to answer #80587 if I may:
Most molds and fungi (seen as fibrous white strings in the compost) associated with the composting process of organic materials are beneficial to plant life, if anything. The decomposing organic tissue of healthy tree leaves will eventually feed the plants they're mulching. About the only tree leaves not to use would be walnuts, they contain a growth inhibitor, and avocado, as they don't break down well.
Just don't smother the crown (the point at which the stems emerge from the soil) of the plant. Give the plant a few inches of breathing room all around .
The mulch will keep the soil cooler and more moist between waterings, and bonus: earthworms love leaves! Their manure is called earthworm castings and is highly prized by gardeneers for its rich content of humic acid. Plants love humic acid!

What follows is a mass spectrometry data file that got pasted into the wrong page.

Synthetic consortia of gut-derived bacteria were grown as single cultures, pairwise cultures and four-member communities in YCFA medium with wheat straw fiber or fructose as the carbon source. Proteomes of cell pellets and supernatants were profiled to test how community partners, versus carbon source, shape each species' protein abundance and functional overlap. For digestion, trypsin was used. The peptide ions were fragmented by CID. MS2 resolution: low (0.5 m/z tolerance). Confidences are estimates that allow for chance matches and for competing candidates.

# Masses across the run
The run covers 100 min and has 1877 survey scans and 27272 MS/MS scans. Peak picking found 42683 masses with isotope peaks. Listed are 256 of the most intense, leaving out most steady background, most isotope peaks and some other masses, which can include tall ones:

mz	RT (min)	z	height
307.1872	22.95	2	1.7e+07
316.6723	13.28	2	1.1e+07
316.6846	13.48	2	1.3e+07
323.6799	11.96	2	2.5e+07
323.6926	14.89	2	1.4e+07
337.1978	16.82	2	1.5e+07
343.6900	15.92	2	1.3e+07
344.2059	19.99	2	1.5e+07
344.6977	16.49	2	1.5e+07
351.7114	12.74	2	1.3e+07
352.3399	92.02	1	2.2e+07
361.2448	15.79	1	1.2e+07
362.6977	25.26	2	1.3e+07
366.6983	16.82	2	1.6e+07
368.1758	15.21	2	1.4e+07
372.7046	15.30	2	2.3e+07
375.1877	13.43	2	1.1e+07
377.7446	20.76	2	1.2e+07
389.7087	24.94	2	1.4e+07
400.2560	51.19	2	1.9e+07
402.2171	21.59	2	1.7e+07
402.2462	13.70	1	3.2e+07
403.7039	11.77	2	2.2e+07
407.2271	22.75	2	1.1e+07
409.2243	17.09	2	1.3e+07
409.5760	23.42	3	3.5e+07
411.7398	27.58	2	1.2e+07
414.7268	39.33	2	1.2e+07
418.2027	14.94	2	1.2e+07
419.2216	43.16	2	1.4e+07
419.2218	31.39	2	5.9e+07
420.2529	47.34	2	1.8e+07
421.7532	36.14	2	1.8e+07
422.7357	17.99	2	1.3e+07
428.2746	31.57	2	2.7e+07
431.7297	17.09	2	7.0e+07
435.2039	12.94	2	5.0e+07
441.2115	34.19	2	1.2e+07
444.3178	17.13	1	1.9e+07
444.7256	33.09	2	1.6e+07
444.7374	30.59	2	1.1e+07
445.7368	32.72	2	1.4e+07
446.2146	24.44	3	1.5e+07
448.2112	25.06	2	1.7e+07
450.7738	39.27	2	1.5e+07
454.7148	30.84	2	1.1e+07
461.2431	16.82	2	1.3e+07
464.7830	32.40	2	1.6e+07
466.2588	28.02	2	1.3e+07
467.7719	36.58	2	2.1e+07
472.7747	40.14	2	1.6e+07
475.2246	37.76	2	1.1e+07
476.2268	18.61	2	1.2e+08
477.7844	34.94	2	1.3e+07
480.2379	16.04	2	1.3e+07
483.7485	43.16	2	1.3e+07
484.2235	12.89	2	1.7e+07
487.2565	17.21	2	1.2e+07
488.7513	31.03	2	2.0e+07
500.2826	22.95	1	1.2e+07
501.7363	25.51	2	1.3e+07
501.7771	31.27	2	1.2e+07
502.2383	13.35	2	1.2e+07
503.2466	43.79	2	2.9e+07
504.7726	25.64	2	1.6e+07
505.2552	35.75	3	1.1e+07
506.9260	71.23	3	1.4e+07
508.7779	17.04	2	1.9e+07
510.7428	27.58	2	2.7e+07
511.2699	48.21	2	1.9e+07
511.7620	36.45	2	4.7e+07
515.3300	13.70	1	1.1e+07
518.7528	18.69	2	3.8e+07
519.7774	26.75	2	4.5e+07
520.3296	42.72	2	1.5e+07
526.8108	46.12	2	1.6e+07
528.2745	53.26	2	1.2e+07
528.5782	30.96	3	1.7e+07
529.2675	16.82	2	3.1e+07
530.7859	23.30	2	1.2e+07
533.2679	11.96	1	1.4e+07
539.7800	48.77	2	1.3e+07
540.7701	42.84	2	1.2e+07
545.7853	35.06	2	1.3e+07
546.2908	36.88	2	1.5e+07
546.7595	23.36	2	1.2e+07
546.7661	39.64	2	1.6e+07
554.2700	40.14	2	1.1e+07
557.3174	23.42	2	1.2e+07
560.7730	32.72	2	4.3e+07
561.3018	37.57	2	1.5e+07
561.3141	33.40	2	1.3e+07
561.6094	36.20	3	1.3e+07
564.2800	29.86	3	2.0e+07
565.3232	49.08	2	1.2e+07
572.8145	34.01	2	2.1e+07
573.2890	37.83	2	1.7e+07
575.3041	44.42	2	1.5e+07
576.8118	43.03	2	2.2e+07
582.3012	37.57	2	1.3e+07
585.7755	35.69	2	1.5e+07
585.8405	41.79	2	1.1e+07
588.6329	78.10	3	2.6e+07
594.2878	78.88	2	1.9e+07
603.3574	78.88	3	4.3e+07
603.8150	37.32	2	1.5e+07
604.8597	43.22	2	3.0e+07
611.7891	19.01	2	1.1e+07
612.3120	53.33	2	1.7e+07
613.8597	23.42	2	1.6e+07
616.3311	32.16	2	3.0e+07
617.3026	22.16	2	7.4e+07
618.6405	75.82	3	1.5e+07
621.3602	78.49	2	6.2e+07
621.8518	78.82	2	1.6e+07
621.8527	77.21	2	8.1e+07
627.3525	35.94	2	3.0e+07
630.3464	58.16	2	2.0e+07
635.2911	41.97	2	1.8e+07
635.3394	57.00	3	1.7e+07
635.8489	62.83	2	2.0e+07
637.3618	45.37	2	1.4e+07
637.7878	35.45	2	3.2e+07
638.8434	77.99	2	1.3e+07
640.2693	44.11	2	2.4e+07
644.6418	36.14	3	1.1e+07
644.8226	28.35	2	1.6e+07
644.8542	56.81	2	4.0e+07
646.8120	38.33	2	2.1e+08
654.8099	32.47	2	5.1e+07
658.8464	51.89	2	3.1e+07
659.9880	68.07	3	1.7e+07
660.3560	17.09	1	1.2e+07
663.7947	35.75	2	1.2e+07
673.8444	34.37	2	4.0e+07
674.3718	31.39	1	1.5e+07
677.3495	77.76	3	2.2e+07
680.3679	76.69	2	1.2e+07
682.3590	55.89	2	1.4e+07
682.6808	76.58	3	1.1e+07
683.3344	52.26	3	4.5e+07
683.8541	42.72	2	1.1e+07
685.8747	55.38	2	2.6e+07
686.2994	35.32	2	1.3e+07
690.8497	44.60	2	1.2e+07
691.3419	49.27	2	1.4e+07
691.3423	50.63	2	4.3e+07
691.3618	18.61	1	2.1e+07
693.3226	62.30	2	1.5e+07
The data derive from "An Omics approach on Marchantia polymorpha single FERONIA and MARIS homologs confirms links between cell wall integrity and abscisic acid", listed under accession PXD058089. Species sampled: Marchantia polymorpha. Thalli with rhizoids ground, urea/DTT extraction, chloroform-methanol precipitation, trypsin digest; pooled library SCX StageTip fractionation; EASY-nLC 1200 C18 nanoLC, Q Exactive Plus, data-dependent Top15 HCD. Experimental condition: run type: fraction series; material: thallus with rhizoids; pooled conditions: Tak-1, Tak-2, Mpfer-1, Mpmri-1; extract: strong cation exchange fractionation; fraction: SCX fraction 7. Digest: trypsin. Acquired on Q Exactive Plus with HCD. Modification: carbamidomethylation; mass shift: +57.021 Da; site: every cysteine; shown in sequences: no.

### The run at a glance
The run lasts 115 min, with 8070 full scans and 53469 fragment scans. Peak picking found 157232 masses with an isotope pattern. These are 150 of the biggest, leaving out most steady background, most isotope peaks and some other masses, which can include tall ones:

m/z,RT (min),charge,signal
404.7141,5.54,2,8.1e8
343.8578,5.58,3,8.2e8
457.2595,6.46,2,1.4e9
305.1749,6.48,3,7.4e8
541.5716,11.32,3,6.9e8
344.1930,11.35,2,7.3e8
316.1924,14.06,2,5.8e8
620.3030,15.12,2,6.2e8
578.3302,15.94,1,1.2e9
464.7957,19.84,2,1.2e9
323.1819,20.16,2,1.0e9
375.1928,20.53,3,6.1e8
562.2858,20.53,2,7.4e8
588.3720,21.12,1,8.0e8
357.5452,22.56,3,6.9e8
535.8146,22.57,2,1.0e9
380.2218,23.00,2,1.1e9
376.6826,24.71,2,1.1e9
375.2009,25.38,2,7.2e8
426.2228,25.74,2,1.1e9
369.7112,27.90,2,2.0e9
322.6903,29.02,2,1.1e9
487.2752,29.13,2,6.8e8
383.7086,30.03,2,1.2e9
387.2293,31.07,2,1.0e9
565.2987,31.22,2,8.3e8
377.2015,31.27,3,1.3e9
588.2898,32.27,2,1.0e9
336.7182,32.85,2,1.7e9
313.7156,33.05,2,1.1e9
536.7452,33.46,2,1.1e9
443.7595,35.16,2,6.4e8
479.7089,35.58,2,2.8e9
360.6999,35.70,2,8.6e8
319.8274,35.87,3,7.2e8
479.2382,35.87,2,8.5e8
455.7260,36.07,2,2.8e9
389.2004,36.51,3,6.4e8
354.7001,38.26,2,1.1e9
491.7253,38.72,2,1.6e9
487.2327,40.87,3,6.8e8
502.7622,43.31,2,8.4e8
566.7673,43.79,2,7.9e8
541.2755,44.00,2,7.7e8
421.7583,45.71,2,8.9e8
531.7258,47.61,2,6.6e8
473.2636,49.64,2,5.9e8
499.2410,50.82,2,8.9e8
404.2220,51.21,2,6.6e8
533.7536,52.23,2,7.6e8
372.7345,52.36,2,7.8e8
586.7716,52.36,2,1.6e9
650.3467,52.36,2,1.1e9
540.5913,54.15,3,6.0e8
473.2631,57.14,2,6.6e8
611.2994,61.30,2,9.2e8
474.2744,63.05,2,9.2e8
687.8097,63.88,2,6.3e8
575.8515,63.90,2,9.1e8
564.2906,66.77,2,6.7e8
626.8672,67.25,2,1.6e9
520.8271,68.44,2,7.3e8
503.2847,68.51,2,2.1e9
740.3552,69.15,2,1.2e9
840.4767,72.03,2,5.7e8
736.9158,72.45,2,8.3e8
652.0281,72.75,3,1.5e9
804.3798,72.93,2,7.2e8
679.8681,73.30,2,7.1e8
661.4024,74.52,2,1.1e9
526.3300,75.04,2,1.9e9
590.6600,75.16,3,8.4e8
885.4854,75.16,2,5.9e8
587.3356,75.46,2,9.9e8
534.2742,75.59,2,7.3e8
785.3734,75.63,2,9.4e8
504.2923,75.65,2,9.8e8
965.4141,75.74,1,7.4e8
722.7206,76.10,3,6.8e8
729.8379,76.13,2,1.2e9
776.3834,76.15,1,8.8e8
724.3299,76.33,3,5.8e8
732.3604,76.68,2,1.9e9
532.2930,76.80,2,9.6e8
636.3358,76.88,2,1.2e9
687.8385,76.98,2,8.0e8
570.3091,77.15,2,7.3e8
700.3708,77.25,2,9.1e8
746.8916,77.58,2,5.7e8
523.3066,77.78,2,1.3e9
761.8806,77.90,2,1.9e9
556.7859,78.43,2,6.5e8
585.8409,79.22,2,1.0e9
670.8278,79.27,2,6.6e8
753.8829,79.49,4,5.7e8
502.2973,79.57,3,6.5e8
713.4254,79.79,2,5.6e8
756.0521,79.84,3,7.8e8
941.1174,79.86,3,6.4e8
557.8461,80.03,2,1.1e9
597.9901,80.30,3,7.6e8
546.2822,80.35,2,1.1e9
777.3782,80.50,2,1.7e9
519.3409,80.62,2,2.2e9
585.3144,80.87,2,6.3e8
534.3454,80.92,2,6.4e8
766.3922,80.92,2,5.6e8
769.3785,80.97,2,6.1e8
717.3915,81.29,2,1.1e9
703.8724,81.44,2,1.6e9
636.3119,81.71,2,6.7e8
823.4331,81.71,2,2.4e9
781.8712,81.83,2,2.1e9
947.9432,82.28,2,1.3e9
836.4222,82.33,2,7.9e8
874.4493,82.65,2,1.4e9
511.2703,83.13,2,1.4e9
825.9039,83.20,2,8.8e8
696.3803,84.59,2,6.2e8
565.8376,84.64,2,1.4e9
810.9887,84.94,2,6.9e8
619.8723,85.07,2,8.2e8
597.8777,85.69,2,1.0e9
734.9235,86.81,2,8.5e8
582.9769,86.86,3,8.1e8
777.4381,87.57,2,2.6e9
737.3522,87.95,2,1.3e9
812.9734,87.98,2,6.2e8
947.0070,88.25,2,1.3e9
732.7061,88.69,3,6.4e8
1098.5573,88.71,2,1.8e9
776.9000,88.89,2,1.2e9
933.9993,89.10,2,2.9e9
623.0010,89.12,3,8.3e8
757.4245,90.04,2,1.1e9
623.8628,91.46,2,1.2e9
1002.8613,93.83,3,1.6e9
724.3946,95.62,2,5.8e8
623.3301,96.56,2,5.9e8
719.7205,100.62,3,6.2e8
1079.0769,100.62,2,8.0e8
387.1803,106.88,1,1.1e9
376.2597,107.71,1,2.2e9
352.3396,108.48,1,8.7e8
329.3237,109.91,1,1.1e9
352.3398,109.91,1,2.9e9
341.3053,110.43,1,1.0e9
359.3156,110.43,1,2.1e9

As far as your daylilies with marks on the leaves--it could be a symtpom of leaf disease brought on by our late spring rains. When the warmer air temps of late spring combine with extra moisture and humidity, it creates the perfect growing conditions for bacterial leaf spot diseases. Usually it's temporary; the warmer, dryer weather we're getting now should clear it up. Clean up your dayliles by removing the affected foliage and disposing of it. The new growth should come out disease-free. In any case, the leaf spot is tempory, cosmetic and not threatening the demise of your plants. Daylilies are drought tolerant; make sure you're not over-watering them and encouraging extra moisture to sit at the crown. Give them a bit of all -purpose fertilizer, organic preferred, and enjoy them.